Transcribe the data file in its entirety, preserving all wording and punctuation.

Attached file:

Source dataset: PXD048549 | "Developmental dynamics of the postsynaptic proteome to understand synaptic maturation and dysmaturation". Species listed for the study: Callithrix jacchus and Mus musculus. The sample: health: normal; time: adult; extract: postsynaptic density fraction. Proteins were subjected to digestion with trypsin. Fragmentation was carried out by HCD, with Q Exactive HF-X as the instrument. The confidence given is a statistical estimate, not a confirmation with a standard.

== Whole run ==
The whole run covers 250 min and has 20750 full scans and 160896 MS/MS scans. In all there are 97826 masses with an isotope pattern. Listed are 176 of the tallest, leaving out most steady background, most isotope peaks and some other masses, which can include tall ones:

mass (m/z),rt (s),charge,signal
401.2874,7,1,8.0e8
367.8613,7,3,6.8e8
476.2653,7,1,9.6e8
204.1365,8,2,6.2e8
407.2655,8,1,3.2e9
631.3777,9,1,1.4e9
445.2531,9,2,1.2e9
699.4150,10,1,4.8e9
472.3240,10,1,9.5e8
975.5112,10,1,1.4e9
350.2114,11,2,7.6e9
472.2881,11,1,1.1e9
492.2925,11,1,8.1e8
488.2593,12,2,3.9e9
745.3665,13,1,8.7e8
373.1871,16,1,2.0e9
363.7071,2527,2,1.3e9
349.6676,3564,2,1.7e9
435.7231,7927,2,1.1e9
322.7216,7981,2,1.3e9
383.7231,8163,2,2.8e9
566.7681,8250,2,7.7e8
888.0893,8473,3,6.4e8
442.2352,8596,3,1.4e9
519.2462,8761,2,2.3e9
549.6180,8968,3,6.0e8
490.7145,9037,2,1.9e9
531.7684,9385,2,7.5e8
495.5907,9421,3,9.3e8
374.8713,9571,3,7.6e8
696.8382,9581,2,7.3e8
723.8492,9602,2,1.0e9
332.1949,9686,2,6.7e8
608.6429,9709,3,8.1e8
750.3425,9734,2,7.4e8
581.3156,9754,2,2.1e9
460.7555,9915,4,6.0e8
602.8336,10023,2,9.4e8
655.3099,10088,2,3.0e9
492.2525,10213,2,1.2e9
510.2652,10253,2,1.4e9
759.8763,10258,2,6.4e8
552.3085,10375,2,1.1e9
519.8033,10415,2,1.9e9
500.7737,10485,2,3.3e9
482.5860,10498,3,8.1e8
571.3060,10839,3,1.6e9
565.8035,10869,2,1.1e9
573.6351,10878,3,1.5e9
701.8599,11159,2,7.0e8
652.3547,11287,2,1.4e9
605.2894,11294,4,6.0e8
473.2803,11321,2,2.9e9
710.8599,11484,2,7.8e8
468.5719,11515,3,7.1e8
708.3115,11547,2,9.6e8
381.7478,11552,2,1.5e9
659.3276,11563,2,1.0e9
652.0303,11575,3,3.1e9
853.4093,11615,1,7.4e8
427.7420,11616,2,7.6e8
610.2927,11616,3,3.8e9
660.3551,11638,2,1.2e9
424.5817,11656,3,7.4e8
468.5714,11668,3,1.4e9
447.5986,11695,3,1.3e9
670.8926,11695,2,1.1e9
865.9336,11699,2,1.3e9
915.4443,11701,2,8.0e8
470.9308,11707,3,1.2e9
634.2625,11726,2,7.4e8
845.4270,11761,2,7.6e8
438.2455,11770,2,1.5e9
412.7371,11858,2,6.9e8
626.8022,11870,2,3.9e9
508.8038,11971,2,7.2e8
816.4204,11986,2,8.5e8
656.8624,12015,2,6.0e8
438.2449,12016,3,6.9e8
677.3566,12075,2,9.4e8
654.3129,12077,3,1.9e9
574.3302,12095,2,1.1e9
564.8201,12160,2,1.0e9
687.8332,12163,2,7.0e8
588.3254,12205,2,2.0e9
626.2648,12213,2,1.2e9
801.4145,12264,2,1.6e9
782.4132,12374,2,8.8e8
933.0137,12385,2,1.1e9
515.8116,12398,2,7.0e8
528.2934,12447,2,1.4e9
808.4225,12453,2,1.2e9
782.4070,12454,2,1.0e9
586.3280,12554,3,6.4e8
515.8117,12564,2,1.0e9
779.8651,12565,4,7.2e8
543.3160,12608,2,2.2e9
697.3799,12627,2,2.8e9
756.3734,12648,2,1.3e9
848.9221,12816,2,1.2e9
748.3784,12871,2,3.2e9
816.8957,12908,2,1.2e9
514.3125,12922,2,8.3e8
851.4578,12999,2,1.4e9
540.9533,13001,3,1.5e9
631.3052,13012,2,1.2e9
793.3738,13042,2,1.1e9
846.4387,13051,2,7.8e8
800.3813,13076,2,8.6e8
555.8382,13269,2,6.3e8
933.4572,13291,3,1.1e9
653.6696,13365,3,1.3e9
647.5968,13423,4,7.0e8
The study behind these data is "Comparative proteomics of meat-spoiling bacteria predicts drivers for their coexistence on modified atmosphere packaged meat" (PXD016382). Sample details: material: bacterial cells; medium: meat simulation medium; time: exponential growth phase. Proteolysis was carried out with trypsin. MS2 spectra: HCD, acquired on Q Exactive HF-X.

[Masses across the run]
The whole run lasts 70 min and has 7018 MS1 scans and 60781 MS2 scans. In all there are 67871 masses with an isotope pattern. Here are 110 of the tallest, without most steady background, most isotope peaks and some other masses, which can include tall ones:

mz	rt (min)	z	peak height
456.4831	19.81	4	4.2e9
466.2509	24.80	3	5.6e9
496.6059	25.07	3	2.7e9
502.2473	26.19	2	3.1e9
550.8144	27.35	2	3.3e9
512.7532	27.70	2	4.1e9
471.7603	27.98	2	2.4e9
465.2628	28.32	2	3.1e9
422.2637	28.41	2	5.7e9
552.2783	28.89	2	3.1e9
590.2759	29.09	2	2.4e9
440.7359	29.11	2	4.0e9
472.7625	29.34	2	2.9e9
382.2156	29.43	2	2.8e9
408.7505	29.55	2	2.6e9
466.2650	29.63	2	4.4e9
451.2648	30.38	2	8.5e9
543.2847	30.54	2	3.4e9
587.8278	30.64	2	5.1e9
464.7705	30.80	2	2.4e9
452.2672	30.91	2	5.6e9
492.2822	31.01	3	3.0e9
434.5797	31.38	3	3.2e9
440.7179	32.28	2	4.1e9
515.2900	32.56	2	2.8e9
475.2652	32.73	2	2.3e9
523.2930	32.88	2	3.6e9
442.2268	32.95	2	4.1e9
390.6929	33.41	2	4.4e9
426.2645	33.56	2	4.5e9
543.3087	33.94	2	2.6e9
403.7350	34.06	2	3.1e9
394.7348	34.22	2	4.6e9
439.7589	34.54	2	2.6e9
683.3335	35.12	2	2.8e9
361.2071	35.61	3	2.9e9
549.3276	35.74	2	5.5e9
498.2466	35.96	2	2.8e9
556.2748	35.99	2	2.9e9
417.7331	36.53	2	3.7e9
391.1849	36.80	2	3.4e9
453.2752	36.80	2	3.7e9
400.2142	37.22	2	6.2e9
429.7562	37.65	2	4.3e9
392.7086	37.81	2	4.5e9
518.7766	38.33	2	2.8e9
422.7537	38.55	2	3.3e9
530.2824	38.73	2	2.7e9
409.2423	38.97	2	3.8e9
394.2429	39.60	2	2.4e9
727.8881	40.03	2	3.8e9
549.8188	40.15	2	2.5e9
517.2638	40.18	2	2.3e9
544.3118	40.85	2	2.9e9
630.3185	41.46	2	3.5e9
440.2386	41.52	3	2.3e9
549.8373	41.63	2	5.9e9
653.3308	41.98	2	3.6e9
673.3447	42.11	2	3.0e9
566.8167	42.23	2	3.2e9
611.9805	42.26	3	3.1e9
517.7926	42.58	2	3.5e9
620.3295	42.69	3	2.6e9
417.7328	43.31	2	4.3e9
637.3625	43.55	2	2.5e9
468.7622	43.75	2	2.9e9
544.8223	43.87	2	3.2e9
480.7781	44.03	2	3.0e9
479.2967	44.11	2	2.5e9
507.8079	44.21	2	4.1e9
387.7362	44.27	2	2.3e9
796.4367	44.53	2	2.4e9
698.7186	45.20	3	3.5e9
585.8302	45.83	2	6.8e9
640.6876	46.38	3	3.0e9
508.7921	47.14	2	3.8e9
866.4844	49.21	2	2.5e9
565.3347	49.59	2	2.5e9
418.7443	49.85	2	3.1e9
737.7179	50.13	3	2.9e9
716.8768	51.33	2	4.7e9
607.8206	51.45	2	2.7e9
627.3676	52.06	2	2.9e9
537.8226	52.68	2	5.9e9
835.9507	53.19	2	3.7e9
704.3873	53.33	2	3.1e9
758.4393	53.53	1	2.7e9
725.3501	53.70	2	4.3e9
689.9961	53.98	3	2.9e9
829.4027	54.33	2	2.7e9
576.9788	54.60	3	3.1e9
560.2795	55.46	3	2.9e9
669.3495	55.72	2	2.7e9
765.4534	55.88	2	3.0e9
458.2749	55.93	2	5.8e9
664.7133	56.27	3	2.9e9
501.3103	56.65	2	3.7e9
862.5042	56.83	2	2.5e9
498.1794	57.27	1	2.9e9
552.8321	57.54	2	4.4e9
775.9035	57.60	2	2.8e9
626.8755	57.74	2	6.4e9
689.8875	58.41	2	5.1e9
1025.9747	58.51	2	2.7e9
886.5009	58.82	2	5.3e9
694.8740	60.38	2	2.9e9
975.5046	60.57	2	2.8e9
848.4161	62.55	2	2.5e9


Source dataset: PXD048549 | "Developmental dynamics of the postsynaptic proteome to understand synaptic maturation and dysmaturation". Species listed for the study: Callithrix jacchus and Mus musculus. The sample: health: normal; time: adult; extract: postsynaptic density fraction. Proteins were subjected to digestion with trypsin. Fragmentation was carried out by HCD, with Q Exactive HF-X as the instrument. The confidence given is a statistical estimate, not a confirmation with a standard.

== Whole run ==
The whole run covers 250 min and has 20750 full scans and 160896 MS/MS scans. In all there are 97826 masses with an isotope pattern. Listed are 176 of the tallest, leaving out most steady background, most isotope peaks and some other masses, which can include tall ones:

mass (m/z),rt (s),charge,signal
401.2874,7,1,8.0e8
367.8613,7,3,6.8e8
476.2653,7,1,9.6e8
204.1365,8,2,6.2e8
407.2655,8,1,3.2e9
631.3777,9,1,1.4e9
445.2531,9,2,1.2e9
699.4150,10,1,4.8e9
472.3240,10,1,9.5e8
975.5112,10,1,1.4e9
350.2114,11,2,7.6e9
472.2881,11,1,1.1e9
492.2925,11,1,8.1e8
488.2593,12,2,3.9e9
745.3665,13,1,8.7e8
373.1871,16,1,2.0e9
363.7071,2527,2,1.3e9
349.6676,3564,2,1.7e9
435.7231,7927,2,1.1e9
322.7216,7981,2,1.3e9
383.7231,8163,2,2.8e9
566.7681,8250,2,7.7e8
888.0893,8473,3,6.4e8
442.2352,8596,3,1.4e9
519.2462,8761,2,2.3e9
549.6180,8968,3,6.0e8
490.7145,9037,2,1.9e9
531.7684,9385,2,7.5e8
495.5907,9421,3,9.3e8
374.8713,9571,3,7.6e8
696.8382,9581,2,7.3e8
723.8492,9602,2,1.0e9
332.1949,9686,2,6.7e8
608.6429,9709,3,8.1e8
750.3425,9734,2,7.4e8
581.3156,9754,2,2.1e9
460.7555,9915,4,6.0e8
602.8336,10023,2,9.4e8
655.3099,10088,2,3.0e9
492.2525,10213,2,1.2e9
510.2652,10253,2,1.4e9
759.8763,10258,2,6.4e8
552.3085,10375,2,1.1e9
519.8033,10415,2,1.9e9
500.7737,10485,2,3.3e9
482.5860,10498,3,8.1e8
571.3060,10839,3,1.6e9
565.8035,10869,2,1.1e9
573.6351,10878,3,1.5e9
701.8599,11159,2,7.0e8
652.3547,11287,2,1.4e9
605.2894,11294,4,6.0e8
473.2803,11321,2,2.9e9
710.8599,11484,2,7.8e8
468.5719,11515,3,7.1e8
708.3115,11547,2,9.6e8
381.7478,11552,2,1.5e9
659.3276,11563,2,1.0e9
652.0303,11575,3,3.1e9
853.4093,11615,1,7.4e8
427.7420,11616,2,7.6e8
610.2927,11616,3,3.8e9
660.3551,11638,2,1.2e9
424.5817,11656,3,7.4e8
468.5714,11668,3,1.4e9
447.5986,11695,3,1.3e9
670.8926,11695,2,1.1e9
865.9336,11699,2,1.3e9
915.4443,11701,2,8.0e8
470.9308,11707,3,1.2e9
634.2625,11726,2,7.4e8
845.4270,11761,2,7.6e8
438.2455,11770,2,1.5e9
412.7371,11858,2,6.9e8
626.8022,11870,2,3.9e9
508.8038,11971,2,7.2e8
816.4204,11986,2,8.5e8
656.8624,12015,2,6.0e8
438.2449,12016,3,6.9e8
677.3566,12075,2,9.4e8
654.3129,12077,3,1.9e9
574.3302,12095,2,1.1e9
564.8201,12160,2,1.0e9
687.8332,12163,2,7.0e8
588.3254,12205,2,2.0e9
626.2648,12213,2,1.2e9
801.4145,12264,2,1.6e9
782.4132,12374,2,8.8e8
933.0137,12385,2,1.1e9
515.8116,12398,2,7.0e8
528.2934,12447,2,1.4e9
808.4225,12453,2,1.2e9
782.4070,12454,2,1.0e9
586.3280,12554,3,6.4e8
515.8117,12564,2,1.0e9
779.8651,12565,4,7.2e8
543.3160,12608,2,2.2e9
697.3799,12627,2,2.8e9
756.3734,12648,2,1.3e9
848.9221,12816,2,1.2e9
748.3784,12871,2,3.2e9
816.8957,12908,2,1.2e9
514.3125,12922,2,8.3e8
851.4578,12999,2,1.4e9
540.9533,13001,3,1.5e9
631.3052,13012,2,1.2e9
793.3738,13042,2,1.1e9
846.4387,13051,2,7.8e8
800.3813,13076,2,8.6e8
555.8382,13269,2,6.3e8
933.4572,13291,3,1.1e9
653.6696,13365,3,1.3e9
647.5968,13423,4,7.0e8
The study behind these data is "Comparative proteomics of meat-spoiling bacteria predicts drivers for their coexistence on modified atmosphere packaged meat" (PXD016382). Sample details: material: bacterial cells; medium: meat simulation medium; time: exponential growth phase. Proteolysis was carried out with trypsin. MS2 spectra: HCD, acquired on Q Exactive HF-X.

[Masses across the run]
The whole run lasts 70 min and has 7018 MS1 scans and 60781 MS2 scans. In all there are 67871 masses with an isotope pattern. Here are 110 of the tallest, without most steady background, most isotope peaks and some other masses, which can include tall ones:

mz	rt (min)	z	peak height
456.4831	19.81	4	4.2e9
466.2509	24.80	3	5.6e9
496.6059	25.07	3	2.7e9
502.2473	26.19	2	3.1e9
550.8144	27.35	2	3.3e9
512.7532	27.70	2	4.1e9
471.7603	27.98	2	2.4e9
465.2628	28.32	2	3.1e9
422.2637	28.41	2	5.7e9
552.2783	28.89	2	3.1e9
590.2759	29.09	2	2.4e9
440.7359	29.11	2	4.0e9
472.7625	29.34	2	2.9e9
382.2156	29.43	2	2.8e9
408.7505	29.55	2	2.6e9
466.2650	29.63	2	4.4e9
451.2648	30.38	2	8.5e9
543.2847	30.54	2	3.4e9
587.8278	30.64	2	5.1e9
464.7705	30.80	2	2.4e9
452.2672	30.91	2	5.6e9
492.2822	31.01	3	3.0e9
434.5797	31.38	3	3.2e9
440.7179	32.28	2	4.1e9
515.2900	32.56	2	2.8e9
475.2652	32.73	2	2.3e9
523.2930	32.88	2	3.6e9
442.2268	32.95	2	4.1e9
390.6929	33.41	2	4.4e9
426.2645	33.56	2	4.5e9
543.3087	33.94	2	2.6e9
403.7350	34.06	2	3.1e9
394.7348	34.22	2	4.6e9
439.7589	34.54	2	2.6e9
683.3335	35.12	2	2.8e9
361.2071	35.61	3	2.9e9
549.3276	35.74	2	5.5e9
498.2466	35.96	2	2.8e9
556.2748	35.99	2	2.9e9
417.7331	36.53	2	3.7e9
391.1849	36.80	2	3.4e9
453.2752	36.80	2	3.7e9
400.2142	37.22	2	6.2e9
429.7562	37.65	2	4.3e9
392.7086	37.81	2	4.5e9
518.7766	38.33	2	2.8e9
422.7537	38.55	2	3.3e9
530.2824	38.73	2	2.7e9
409.2423	38.97	2	3.8e9
394.2429	39.60	2	2.4e9
727.8881	40.03	2	3.8e9
549.8188	40.15	2	2.5e9
517.2638	40.18	2	2.3e9
544.3118	40.85	2	2.9e9
630.3185	41.46	2	3.5e9
440.2386	41.52	3	2.3e9
549.8373	41.63	2	5.9e9
653.3308	41.98	2	3.6e9
673.3447	42.11	2	3.0e9
566.8167	42.23	2	3.2e9
611.9805	42.26	3	3.1e9
517.7926	42.58	2	3.5e9
620.3295	42.69	3	2.6e9
417.7328	43.31	2	4.3e9
637.3625	43.55	2	2.5e9
468.7622	43.75	2	2.9e9
544.8223	43.87	2	3.2e9
480.7781	44.03	2	3.0e9
479.2967	44.11	2	2.5e9
507.8079	44.21	2	4.1e9
387.7362	44.27	2	2.3e9
796.4367	44.53	2	2.4e9
698.7186	45.20	3	3.5e9
585.8302	45.83	2	6.8e9
640.6876	46.38	3	3.0e9
508.7921	47.14	2	3.8e9
866.4844	49.21	2	2.5e9
565.3347	49.59	2	2.5e9
418.7443	49.85	2	3.1e9
737.7179	50.13	3	2.9e9
716.8768	51.33	2	4.7e9
607.8206	51.45	2	2.7e9
627.3676	52.06	2	2.9e9
537.8226	52.68	2	5.9e9
835.9507	53.19	2	3.7e9
704.3873	53.33	2	3.1e9
758.4393	53.53	1	2.7e9
725.3501	53.70	2	4.3e9
689.9961	53.98	3	2.9e9
829.4027	54.33	2	2.7e9
576.9788	54.60	3	3.1e9
560.2795	55.46	3	2.9e9
669.3495	55.72	2	2.7e9
765.4534	55.88	2	3.0e9
458.2749	55.93	2	5.8e9
664.7133	56.27	3	2.9e9
501.3103	56.65	2	3.7e9
862.5042	56.83	2	2.5e9
498.1794	57.27	1	2.9e9
552.8321	57.54	2	4.4e9
775.9035	57.60	2	2.8e9
626.8755	57.74	2	6.4e9
689.8875	58.41	2	5.1e9
1025.9747	58.51	2	2.7e9
886.5009	58.82	2	5.3e9
694.8740	60.38	2	2.9e9
975.5046	60.57	2	2.8e9
848.4161	62.55	2	2.5e9